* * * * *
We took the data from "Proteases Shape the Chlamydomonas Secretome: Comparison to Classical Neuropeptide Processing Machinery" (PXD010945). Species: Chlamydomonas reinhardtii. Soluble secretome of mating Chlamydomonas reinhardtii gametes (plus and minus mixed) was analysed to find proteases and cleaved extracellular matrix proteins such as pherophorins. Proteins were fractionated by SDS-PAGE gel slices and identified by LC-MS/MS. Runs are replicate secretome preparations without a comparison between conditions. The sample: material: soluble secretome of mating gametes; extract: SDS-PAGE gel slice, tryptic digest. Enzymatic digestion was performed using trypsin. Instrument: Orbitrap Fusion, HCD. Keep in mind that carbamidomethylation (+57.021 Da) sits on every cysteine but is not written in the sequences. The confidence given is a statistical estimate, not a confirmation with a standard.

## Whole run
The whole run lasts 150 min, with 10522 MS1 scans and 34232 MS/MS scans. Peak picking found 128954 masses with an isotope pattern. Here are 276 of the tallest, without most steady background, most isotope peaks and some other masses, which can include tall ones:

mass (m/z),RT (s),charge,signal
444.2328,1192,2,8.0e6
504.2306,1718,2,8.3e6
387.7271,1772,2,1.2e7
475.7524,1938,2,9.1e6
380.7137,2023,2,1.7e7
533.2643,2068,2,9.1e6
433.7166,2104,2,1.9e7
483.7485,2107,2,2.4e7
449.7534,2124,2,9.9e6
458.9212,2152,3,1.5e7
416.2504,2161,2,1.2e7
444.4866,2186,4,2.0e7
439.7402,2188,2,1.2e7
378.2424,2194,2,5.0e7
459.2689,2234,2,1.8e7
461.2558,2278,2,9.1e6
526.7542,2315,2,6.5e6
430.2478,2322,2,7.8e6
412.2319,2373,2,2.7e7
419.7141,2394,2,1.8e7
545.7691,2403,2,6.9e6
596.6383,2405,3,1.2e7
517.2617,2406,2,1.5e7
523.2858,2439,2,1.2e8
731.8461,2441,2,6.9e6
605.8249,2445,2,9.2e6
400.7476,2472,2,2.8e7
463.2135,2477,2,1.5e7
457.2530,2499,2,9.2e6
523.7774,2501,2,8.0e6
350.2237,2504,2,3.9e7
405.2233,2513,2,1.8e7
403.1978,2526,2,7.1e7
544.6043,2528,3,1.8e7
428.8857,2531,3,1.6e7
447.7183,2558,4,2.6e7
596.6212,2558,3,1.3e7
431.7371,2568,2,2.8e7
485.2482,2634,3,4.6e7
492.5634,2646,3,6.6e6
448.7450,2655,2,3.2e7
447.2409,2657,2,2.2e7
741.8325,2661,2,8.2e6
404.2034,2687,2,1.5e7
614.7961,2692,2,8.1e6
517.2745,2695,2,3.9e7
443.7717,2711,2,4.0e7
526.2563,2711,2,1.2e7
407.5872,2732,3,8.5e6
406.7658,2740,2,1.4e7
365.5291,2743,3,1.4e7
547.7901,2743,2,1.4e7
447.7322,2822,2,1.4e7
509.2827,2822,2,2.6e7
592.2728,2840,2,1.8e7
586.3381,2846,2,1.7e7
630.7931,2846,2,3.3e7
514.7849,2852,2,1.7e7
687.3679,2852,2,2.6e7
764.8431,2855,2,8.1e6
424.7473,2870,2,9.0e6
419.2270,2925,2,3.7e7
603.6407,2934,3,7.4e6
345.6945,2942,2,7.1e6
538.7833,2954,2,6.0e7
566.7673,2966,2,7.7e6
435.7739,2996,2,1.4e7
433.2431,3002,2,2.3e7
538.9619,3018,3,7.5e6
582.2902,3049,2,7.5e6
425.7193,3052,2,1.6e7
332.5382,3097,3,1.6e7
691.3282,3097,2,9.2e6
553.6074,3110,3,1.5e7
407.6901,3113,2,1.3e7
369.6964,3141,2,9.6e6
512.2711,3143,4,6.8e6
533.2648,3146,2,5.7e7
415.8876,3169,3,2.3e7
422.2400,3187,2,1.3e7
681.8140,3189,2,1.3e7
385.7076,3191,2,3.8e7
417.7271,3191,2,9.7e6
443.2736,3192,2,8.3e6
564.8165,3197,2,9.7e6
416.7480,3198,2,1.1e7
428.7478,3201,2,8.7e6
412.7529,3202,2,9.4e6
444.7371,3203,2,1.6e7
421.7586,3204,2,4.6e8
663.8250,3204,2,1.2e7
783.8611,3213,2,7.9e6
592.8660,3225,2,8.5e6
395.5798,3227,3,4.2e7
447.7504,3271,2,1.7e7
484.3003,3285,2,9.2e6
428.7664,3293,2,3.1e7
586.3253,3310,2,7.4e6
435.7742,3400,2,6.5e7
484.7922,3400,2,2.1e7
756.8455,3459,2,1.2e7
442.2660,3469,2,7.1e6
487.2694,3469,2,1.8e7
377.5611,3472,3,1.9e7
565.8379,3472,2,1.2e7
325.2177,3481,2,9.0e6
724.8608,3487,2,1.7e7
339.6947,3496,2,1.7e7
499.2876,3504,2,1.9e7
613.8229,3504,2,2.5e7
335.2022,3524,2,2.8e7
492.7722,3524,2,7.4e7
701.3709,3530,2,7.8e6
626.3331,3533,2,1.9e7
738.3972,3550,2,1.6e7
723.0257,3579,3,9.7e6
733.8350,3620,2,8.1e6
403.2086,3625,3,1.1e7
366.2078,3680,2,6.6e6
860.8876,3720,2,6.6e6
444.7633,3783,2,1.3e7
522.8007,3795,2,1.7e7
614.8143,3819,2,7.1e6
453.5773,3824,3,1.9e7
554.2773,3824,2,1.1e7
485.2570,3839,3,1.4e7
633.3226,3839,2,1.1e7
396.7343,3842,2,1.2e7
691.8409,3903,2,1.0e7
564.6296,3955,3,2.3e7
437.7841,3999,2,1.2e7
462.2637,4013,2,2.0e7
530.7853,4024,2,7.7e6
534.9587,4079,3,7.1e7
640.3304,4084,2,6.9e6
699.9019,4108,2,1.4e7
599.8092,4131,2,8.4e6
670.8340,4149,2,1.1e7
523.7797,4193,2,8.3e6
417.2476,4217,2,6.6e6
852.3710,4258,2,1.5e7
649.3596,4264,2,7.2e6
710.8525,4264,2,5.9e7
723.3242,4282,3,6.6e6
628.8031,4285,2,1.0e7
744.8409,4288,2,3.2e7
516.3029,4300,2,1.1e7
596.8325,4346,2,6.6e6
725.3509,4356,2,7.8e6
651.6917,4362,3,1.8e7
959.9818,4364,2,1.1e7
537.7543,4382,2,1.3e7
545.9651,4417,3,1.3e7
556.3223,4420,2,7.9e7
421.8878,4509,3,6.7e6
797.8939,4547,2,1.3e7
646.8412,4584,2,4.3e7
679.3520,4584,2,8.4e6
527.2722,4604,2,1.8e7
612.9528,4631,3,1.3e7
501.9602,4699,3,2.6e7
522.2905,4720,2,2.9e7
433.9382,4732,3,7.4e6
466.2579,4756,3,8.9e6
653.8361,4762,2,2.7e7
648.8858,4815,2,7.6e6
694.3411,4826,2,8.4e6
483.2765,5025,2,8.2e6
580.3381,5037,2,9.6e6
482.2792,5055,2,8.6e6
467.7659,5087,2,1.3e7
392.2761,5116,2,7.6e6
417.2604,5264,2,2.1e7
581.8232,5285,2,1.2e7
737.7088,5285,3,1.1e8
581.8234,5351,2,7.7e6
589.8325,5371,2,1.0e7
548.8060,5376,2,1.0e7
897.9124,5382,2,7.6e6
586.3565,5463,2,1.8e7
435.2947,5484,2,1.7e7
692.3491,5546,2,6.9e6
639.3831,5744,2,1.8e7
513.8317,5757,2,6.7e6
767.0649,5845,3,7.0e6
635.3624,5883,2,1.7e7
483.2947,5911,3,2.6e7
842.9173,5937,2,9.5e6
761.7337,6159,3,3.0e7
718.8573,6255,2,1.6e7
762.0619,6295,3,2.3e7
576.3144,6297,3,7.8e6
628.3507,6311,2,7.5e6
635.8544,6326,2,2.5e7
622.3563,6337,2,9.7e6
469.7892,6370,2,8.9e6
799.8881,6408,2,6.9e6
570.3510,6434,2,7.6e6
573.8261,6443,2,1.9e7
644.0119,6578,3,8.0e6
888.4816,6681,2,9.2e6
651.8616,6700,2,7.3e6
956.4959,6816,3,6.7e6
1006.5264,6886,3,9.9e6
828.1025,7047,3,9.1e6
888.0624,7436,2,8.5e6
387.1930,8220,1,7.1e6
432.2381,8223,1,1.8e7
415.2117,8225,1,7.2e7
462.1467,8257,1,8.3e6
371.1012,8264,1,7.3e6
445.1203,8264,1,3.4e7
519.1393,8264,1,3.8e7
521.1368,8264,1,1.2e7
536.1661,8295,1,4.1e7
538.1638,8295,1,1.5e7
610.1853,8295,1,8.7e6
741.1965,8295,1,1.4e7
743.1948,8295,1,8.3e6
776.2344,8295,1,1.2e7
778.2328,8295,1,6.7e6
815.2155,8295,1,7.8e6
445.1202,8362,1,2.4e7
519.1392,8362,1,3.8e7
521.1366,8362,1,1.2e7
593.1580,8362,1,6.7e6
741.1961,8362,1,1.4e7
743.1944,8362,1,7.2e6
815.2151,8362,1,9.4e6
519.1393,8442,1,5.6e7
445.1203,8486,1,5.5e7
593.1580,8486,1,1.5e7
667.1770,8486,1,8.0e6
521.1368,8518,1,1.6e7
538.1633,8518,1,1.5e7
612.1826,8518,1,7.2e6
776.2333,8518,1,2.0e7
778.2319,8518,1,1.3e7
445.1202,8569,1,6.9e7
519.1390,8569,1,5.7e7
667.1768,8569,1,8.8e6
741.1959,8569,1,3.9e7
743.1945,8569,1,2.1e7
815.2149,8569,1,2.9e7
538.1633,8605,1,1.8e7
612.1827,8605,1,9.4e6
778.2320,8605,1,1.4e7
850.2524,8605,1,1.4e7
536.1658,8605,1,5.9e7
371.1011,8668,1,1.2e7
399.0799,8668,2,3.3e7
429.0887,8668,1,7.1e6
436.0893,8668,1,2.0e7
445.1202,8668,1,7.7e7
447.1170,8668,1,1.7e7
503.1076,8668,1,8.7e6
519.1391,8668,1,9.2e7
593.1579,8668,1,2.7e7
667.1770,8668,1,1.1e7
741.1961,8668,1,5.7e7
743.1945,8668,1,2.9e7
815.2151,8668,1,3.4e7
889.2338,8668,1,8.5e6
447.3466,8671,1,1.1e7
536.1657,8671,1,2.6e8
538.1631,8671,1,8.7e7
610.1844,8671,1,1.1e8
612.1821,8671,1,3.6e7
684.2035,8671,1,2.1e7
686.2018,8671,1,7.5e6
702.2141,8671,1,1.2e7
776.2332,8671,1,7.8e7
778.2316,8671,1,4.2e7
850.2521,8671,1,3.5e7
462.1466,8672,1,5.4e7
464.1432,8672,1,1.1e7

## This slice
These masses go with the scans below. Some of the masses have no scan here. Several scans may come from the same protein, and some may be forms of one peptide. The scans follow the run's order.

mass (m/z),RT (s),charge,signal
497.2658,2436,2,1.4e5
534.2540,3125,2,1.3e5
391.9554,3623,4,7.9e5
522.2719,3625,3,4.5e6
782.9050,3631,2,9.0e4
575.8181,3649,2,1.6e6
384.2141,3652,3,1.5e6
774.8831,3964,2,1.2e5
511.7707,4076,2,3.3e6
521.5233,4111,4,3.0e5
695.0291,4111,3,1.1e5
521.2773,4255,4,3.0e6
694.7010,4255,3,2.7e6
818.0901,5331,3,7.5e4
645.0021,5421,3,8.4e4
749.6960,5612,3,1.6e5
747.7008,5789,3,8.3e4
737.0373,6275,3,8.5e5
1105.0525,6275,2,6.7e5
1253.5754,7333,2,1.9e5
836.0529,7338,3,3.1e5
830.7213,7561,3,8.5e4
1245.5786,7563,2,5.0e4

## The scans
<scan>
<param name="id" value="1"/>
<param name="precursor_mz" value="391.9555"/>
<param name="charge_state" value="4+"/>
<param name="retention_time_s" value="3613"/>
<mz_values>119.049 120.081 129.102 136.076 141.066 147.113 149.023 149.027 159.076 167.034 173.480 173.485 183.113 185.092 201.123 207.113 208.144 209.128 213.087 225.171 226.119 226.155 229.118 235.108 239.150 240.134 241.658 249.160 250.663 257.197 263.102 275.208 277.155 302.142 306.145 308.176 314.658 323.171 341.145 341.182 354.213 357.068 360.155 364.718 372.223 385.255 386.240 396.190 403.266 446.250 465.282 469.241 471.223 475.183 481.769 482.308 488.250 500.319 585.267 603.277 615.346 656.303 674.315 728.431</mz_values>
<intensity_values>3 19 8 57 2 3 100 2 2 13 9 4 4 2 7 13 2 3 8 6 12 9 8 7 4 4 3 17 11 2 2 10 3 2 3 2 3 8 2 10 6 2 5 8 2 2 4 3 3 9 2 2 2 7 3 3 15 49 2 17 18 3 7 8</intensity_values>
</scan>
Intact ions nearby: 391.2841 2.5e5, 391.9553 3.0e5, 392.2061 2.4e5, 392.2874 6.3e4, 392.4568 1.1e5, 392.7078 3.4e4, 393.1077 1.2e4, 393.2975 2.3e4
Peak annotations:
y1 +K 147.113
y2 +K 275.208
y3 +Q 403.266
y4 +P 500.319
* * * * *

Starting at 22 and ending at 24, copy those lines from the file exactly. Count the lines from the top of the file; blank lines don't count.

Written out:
430.2478,2322,2,7.8e6
412.2319,2373,2,2.7e7
419.7141,2394,2,1.8e7